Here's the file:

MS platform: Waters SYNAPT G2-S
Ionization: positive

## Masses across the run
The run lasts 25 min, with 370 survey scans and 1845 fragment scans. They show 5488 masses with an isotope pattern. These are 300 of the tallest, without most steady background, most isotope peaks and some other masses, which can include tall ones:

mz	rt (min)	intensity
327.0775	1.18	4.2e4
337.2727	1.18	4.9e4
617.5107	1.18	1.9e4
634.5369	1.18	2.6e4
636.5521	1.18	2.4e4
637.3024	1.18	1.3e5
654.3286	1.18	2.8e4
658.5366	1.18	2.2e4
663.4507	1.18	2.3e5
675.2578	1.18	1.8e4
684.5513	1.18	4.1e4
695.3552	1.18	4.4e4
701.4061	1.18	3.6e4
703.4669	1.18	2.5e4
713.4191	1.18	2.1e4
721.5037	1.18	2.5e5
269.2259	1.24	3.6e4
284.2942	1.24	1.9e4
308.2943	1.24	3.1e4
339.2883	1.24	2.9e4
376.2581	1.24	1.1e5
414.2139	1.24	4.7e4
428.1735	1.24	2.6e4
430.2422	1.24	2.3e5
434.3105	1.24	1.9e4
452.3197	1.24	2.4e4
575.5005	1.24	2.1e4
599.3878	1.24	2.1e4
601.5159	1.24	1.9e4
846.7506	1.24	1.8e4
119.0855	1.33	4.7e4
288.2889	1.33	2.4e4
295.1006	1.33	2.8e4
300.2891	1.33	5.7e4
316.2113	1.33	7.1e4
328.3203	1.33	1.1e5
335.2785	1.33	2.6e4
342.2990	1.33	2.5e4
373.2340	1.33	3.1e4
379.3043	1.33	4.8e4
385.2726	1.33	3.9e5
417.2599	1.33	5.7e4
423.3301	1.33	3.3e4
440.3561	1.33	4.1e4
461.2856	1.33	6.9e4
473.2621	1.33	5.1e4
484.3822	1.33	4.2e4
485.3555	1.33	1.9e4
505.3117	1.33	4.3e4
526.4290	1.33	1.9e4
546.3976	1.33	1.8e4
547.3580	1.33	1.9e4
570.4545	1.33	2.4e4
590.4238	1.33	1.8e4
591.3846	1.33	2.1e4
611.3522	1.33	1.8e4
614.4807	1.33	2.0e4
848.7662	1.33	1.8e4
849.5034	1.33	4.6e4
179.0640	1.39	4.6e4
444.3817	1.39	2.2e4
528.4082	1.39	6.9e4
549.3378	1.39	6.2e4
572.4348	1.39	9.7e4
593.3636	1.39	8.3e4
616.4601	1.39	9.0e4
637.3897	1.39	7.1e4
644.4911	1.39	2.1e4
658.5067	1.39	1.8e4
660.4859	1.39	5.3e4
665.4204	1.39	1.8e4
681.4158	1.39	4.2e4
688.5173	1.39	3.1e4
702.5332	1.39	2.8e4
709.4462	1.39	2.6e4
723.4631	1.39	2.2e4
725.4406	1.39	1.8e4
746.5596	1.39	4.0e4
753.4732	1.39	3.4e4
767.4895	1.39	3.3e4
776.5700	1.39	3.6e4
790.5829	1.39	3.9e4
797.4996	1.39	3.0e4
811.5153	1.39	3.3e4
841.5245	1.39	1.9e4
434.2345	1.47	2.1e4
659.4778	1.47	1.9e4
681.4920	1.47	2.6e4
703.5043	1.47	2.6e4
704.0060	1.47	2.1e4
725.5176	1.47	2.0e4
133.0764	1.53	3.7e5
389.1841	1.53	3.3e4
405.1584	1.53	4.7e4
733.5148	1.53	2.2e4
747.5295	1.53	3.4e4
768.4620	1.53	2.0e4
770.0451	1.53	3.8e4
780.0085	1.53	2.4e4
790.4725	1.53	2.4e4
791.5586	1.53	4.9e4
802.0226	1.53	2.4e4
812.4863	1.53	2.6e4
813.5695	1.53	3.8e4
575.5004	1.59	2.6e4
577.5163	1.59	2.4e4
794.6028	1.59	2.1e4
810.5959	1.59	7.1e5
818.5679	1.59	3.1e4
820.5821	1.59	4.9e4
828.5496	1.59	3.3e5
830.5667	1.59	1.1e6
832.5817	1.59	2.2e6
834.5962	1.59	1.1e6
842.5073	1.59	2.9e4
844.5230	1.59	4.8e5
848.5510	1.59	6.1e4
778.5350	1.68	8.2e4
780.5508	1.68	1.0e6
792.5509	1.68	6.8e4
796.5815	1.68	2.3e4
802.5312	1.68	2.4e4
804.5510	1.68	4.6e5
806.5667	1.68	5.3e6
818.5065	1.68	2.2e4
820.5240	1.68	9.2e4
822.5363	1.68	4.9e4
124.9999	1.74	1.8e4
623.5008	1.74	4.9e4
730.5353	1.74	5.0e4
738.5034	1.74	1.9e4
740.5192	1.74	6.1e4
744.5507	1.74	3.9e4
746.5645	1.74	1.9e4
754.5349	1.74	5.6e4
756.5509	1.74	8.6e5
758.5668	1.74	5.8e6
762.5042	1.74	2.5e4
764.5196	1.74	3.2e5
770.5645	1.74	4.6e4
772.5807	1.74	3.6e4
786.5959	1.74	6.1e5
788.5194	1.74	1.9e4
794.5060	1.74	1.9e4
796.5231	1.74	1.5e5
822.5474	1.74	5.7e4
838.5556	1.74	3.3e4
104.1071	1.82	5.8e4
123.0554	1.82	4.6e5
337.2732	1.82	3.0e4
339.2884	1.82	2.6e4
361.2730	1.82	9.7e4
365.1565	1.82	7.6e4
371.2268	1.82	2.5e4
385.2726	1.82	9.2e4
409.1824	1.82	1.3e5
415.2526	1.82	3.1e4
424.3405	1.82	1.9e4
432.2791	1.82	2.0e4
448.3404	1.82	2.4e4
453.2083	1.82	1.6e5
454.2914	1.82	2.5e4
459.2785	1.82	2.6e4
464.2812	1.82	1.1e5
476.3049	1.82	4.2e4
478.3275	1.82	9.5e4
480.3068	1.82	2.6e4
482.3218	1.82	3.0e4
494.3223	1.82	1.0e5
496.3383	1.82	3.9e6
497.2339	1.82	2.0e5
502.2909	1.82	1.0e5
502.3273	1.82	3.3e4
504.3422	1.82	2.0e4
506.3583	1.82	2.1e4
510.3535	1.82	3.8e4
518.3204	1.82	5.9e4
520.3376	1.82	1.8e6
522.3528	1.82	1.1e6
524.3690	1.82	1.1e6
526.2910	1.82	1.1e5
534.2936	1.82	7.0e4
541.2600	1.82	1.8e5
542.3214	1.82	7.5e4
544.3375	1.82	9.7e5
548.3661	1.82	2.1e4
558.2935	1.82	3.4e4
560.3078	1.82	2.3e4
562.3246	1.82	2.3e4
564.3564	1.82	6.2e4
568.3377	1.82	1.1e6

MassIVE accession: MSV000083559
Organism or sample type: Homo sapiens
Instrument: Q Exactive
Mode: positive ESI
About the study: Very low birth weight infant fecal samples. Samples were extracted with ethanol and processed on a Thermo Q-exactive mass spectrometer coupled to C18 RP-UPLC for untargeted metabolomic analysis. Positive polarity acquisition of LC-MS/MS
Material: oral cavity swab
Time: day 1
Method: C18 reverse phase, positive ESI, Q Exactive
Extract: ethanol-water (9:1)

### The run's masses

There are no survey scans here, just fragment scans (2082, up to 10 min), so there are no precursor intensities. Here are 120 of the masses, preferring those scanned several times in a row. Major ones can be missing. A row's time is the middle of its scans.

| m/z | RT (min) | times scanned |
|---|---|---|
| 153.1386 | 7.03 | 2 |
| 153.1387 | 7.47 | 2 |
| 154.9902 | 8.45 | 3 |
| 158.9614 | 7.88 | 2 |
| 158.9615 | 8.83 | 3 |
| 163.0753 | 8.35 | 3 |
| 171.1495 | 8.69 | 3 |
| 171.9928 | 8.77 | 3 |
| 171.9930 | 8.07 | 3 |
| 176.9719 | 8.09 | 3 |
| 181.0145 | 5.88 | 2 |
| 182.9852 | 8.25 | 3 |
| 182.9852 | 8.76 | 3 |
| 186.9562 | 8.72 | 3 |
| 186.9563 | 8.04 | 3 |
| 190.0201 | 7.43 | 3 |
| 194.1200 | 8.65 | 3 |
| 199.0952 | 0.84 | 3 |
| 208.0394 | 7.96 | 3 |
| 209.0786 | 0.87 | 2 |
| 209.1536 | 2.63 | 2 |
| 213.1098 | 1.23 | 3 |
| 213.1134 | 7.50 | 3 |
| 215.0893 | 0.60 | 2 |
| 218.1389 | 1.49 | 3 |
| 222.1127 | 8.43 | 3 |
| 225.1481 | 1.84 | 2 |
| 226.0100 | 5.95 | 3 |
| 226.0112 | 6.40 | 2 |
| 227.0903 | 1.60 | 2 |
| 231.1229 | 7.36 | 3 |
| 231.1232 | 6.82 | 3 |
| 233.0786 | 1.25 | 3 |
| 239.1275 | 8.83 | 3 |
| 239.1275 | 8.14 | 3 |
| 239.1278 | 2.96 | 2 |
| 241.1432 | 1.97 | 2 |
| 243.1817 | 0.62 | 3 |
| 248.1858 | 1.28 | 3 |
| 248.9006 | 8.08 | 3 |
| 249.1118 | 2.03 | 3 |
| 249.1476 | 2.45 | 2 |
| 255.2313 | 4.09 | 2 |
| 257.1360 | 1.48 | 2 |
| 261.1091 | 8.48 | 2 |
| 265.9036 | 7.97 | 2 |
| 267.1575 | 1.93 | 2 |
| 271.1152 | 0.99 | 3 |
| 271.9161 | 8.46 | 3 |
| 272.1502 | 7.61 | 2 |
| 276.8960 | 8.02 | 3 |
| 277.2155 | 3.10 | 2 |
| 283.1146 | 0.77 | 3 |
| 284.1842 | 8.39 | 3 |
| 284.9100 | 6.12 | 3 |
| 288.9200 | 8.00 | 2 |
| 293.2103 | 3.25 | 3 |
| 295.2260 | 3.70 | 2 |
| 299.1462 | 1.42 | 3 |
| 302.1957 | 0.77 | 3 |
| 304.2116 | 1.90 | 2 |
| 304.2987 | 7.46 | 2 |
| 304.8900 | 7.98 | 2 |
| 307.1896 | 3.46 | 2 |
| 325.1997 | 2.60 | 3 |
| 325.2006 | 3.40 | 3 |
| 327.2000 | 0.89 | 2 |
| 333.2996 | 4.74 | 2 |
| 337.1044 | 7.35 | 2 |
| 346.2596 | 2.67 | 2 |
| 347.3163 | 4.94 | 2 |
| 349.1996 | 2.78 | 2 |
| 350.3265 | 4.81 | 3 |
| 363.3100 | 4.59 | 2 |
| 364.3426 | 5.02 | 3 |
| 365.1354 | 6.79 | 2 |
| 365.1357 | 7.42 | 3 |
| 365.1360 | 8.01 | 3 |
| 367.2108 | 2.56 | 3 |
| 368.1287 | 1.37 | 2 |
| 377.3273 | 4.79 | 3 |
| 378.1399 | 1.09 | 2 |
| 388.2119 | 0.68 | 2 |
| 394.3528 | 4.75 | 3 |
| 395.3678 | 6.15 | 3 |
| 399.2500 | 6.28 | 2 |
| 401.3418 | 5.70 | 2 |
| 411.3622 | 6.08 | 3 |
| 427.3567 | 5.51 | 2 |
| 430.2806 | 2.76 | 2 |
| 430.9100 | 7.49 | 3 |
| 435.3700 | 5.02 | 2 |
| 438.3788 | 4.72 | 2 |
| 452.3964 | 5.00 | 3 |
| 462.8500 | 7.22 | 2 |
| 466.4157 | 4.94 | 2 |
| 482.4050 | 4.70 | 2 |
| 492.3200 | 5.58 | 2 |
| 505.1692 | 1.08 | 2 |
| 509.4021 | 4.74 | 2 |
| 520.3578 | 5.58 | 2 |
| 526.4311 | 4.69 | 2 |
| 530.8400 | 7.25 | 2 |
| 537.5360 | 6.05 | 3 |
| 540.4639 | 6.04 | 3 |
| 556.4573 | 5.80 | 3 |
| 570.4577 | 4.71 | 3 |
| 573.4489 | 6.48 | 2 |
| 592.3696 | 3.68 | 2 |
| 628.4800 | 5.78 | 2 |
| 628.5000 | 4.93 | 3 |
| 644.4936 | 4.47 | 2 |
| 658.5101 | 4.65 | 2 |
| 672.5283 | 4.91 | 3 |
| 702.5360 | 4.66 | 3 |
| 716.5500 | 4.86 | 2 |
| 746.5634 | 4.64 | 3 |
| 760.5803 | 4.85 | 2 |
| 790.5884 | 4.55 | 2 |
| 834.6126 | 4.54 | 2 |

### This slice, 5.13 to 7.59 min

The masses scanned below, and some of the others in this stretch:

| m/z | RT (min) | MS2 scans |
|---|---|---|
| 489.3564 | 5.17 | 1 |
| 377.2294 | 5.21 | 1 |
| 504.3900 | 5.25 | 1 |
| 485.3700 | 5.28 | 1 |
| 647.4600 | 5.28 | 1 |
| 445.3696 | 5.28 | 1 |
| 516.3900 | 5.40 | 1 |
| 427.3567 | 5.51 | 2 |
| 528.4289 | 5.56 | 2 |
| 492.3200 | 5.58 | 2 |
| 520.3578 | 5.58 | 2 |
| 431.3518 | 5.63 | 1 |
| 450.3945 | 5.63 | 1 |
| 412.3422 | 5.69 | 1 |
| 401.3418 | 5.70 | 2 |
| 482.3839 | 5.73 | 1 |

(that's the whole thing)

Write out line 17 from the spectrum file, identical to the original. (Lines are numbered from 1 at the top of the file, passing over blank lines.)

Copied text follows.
695.3552	1.18	4.4e4